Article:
The Poor Man's Patent

Note to self: a note to yourself isn't worth the paper it's scrawled on

3 min read

Patent attorneys charge between US $7000 and $15 000 to prepare and file a ­patent application. If only there were a cheaper way, a kind of poor man’s patent. But it just doesn’t exist.

Some people think they can protect their ­invention by writing a ­patentlike description of it and ­mailing the ­document to ­themselves, but this is no substitute for patent ­pending. At best, the letter shows that you ­conceived an ­invention by a certain date, but you’ll ­probably be able to prove that with ­engineering notebooks, eâ''mails, dated PowerPoint presentations, and the like. Moreover, ­evidence of an ­invention’s conception date is ­useful only in a limited set of ­circumstances, most of which involve actually ­filing for a patent at some point in time. So save yourself the paper and the postage stamp.

There used to be a soâ''called disclosure ­document you could file with the U.S. Patent and Trademark Office for $10, but early last year the USPTO eliminated the option because it not only provided no real ­benefit to inventors but also ­misled them into thinking they had achieved patent-­pending status.

Undoubtedly more useful is the provisional patent application. Once this application is filed, an invention can be disclosed or sold without fear of losing patent rights, so long as a full ”utility” patent application is filed within a year of the provisional. The problem is that if you draft a provisional improperly, it can limit the scope of possible protection and might even be thrown out by a court, invalidating the utility patent you file later. Worthwhile provisionals may end up costing nearly as much as a real patent application, so they don’t really count as a poor man’s patent.

Unscrupulous operators regularly prey on naive inventors by touting inexpensive patent-pending status. The Federal Trade Commission and the Patent Office are onto such scams and have established programs to shut them down. In one notable case, a patent attorney working for an invention promotion firm saved money by filing only design patents for his clients. Design patents, which, generally speaking, protect the way an article looks, have limited usefulness for most inventions. The attorney was disbarred.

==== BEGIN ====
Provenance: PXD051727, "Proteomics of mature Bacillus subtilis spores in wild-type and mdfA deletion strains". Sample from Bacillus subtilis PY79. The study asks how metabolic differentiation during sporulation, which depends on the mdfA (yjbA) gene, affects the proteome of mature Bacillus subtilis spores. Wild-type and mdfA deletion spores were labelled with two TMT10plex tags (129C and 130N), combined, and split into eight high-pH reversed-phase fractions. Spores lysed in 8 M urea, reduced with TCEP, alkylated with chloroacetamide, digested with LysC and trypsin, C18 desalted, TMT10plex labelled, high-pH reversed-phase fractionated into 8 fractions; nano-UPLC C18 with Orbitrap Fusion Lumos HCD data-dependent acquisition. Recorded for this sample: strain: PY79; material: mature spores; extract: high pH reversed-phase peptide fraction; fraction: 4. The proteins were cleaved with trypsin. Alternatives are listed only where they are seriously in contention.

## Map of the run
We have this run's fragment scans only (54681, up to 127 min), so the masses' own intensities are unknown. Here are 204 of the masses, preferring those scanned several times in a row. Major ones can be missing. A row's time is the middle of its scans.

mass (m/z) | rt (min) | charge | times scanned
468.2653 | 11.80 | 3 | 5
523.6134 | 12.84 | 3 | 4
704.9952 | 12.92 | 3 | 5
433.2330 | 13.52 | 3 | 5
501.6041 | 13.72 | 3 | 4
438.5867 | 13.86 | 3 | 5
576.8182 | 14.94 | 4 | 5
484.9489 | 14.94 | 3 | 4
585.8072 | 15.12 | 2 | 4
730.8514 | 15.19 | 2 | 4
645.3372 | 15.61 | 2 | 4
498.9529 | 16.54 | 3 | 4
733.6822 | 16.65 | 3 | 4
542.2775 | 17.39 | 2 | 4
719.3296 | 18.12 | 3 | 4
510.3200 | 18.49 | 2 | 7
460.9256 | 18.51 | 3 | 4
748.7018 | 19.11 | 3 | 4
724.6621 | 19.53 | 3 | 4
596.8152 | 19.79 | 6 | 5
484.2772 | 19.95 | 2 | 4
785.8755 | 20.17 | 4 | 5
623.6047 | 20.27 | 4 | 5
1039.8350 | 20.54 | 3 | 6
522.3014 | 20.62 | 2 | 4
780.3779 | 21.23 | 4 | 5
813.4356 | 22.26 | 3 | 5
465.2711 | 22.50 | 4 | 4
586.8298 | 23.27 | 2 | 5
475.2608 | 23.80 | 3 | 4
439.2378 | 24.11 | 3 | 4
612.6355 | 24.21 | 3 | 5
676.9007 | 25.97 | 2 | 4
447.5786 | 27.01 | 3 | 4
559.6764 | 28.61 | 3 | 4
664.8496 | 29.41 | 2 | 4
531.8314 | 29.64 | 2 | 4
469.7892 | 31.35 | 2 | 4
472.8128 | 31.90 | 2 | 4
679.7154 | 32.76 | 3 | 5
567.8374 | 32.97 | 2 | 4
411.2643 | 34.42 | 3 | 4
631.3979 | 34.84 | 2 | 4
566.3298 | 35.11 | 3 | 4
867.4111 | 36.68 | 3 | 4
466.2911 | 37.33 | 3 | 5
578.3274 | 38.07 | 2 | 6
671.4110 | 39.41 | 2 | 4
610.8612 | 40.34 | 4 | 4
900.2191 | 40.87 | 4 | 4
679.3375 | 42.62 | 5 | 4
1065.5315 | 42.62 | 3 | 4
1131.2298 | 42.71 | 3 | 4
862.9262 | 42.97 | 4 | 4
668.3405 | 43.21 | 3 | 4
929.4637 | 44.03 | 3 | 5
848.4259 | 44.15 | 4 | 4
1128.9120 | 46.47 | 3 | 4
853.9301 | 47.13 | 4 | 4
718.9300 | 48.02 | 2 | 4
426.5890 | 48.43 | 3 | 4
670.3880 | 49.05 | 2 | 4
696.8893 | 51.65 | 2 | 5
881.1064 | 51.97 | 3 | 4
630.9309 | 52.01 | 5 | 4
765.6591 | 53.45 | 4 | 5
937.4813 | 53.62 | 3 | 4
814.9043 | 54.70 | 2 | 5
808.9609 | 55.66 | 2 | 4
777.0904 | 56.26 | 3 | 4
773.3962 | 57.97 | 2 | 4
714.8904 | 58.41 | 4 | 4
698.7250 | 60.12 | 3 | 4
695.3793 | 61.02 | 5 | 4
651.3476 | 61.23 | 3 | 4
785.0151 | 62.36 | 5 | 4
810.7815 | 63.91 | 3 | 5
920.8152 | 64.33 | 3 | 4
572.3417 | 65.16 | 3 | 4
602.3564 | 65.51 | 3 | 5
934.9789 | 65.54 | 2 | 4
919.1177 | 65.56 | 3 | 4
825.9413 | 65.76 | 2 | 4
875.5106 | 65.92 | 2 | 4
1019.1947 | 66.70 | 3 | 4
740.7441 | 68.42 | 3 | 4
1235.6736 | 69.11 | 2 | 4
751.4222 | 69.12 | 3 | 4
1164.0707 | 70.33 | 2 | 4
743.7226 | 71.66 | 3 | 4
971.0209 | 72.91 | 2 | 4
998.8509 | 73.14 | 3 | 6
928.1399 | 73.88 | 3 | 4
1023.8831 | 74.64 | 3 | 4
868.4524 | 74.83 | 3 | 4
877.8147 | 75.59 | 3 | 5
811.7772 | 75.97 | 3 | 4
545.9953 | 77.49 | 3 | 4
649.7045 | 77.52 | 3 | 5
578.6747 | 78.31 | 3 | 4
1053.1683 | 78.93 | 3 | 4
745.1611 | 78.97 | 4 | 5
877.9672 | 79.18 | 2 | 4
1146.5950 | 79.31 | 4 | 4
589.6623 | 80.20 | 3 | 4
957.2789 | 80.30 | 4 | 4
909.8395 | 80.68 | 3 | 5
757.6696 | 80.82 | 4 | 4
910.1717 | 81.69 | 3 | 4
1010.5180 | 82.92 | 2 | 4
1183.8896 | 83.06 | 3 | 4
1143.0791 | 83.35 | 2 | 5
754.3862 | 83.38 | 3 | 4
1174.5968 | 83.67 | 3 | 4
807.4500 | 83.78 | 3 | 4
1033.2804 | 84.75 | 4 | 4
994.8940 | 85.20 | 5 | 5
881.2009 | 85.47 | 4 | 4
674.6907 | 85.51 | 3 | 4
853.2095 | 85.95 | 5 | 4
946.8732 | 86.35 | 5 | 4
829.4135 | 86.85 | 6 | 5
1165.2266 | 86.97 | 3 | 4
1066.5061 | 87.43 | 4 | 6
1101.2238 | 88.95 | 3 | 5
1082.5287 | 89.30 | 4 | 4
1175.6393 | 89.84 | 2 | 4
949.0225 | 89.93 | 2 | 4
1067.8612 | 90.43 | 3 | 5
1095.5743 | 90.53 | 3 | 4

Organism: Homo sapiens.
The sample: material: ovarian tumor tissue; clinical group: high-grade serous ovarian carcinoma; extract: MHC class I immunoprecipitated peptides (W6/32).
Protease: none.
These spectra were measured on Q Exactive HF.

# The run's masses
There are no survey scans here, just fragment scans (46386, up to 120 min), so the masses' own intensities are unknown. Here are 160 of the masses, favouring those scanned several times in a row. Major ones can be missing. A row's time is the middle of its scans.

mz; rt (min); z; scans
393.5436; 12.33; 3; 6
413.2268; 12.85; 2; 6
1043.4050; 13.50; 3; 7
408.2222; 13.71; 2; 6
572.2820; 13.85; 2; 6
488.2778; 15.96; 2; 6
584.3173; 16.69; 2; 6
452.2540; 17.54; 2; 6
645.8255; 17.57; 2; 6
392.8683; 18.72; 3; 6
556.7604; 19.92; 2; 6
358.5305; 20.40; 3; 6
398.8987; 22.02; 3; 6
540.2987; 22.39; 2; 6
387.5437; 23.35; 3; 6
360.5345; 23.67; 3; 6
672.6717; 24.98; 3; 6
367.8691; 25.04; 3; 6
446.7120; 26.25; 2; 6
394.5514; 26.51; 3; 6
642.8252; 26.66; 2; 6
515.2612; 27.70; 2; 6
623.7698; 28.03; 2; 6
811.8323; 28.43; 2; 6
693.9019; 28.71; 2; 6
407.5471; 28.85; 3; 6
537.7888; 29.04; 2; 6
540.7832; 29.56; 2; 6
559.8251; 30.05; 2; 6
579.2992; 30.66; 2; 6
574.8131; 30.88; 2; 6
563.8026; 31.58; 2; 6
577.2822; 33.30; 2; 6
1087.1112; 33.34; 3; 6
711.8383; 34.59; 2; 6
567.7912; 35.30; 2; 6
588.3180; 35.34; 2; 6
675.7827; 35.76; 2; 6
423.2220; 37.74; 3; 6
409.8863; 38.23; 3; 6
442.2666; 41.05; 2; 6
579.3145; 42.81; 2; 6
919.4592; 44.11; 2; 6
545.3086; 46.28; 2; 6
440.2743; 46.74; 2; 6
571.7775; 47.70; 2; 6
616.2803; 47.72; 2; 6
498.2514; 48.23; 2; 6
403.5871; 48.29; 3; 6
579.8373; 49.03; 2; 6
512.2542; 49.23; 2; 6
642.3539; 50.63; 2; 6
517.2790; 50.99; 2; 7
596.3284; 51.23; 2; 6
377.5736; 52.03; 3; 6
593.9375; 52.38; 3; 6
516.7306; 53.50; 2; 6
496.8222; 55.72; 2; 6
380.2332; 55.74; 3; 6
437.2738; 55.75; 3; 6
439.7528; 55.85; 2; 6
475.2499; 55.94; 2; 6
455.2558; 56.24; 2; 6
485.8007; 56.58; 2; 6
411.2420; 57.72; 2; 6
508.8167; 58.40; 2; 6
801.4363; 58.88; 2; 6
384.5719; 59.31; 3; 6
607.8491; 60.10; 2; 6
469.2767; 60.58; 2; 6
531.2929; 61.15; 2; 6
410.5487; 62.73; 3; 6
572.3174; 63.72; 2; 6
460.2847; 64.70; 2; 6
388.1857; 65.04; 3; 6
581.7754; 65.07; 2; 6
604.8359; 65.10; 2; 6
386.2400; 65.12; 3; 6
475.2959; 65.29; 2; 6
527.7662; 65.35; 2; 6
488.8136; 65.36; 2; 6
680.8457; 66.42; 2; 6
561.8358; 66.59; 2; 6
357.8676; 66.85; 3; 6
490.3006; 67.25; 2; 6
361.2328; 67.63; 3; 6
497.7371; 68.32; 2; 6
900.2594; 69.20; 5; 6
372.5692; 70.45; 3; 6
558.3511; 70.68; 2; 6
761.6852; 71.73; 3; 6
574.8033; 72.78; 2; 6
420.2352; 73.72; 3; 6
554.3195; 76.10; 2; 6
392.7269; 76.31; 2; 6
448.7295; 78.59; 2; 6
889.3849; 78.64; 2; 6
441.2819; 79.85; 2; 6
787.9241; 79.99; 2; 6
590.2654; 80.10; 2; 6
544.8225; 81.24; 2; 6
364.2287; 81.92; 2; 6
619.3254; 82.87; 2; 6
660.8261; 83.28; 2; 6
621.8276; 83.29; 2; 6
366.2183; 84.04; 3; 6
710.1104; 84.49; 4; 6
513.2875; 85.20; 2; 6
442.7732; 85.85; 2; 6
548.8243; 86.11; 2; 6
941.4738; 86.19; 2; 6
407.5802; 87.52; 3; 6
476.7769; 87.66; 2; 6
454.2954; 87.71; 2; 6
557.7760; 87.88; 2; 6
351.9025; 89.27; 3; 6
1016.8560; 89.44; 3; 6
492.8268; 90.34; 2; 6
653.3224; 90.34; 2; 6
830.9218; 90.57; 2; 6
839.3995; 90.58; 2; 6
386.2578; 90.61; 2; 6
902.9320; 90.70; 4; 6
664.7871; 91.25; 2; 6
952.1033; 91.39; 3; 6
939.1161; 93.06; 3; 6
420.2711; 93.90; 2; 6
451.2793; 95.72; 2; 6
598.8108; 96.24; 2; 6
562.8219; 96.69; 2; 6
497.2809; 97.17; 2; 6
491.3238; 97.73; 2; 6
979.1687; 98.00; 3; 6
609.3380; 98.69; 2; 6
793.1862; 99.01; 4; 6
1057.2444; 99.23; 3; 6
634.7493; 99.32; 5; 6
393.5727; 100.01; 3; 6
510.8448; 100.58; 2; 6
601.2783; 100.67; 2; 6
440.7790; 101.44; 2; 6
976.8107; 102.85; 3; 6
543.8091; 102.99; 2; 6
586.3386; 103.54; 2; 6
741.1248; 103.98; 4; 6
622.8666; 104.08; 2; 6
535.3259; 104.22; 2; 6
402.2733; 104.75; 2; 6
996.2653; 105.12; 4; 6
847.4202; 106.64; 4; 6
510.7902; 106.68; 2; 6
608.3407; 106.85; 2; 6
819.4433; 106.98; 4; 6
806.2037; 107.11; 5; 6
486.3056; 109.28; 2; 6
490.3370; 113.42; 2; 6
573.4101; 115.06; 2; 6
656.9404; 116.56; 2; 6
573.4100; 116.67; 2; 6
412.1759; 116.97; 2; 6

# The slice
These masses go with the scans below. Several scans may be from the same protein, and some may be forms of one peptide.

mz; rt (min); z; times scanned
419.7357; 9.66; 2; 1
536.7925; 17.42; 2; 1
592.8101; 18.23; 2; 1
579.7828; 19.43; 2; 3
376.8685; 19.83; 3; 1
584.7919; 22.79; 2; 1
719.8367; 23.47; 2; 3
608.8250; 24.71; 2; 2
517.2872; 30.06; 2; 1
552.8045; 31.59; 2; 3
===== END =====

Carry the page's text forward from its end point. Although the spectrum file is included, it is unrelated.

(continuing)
Nor can you save the cost of a patent by ­simply ­relying on copyright or trade secret protection. Copyright ­protection may prevent someone from ­photocopying your writeâ''up of your ­invention, but by law it ­cannot stop anyone from implementing the ideas or functionality of your ­invention in a competing product. As for trade secret laws, they have a hard time protecting ideas or ­functionality, because they can’t stop someone from reverse engineering your invention.

Suppose you invent a light saber toy (à la Star Wars ) and document all its circuitry in schematics. A ­competitor buys your ­product, gains an understanding of its ­overall functionality, tears into it in order to reverse ­engineer the circuitry involved, and begins selling ­competing light sabers. There has been no copyright ­infringement, because your schematics were not copied, and there is no trade secret ­violation, because the ­minute the ­product was sold, its ­status as a secret ended. You say that you mailed the ­schematics to yourself? That does not give you grounds to sue ­anyone for anything. You have a design patent? That would be easy to get around. You have a ­provisional ­patent ­application? I hope it discloses all the relevant circuitry and is not just a bare-bones description of a mechanism producing a blade of contained energy. No version of a poor man’s patent could possibly help you here.

Patents are expensive, no doubt about it, and the requirements are fairly strict. But as my grandmother used to say, you get what you pay for.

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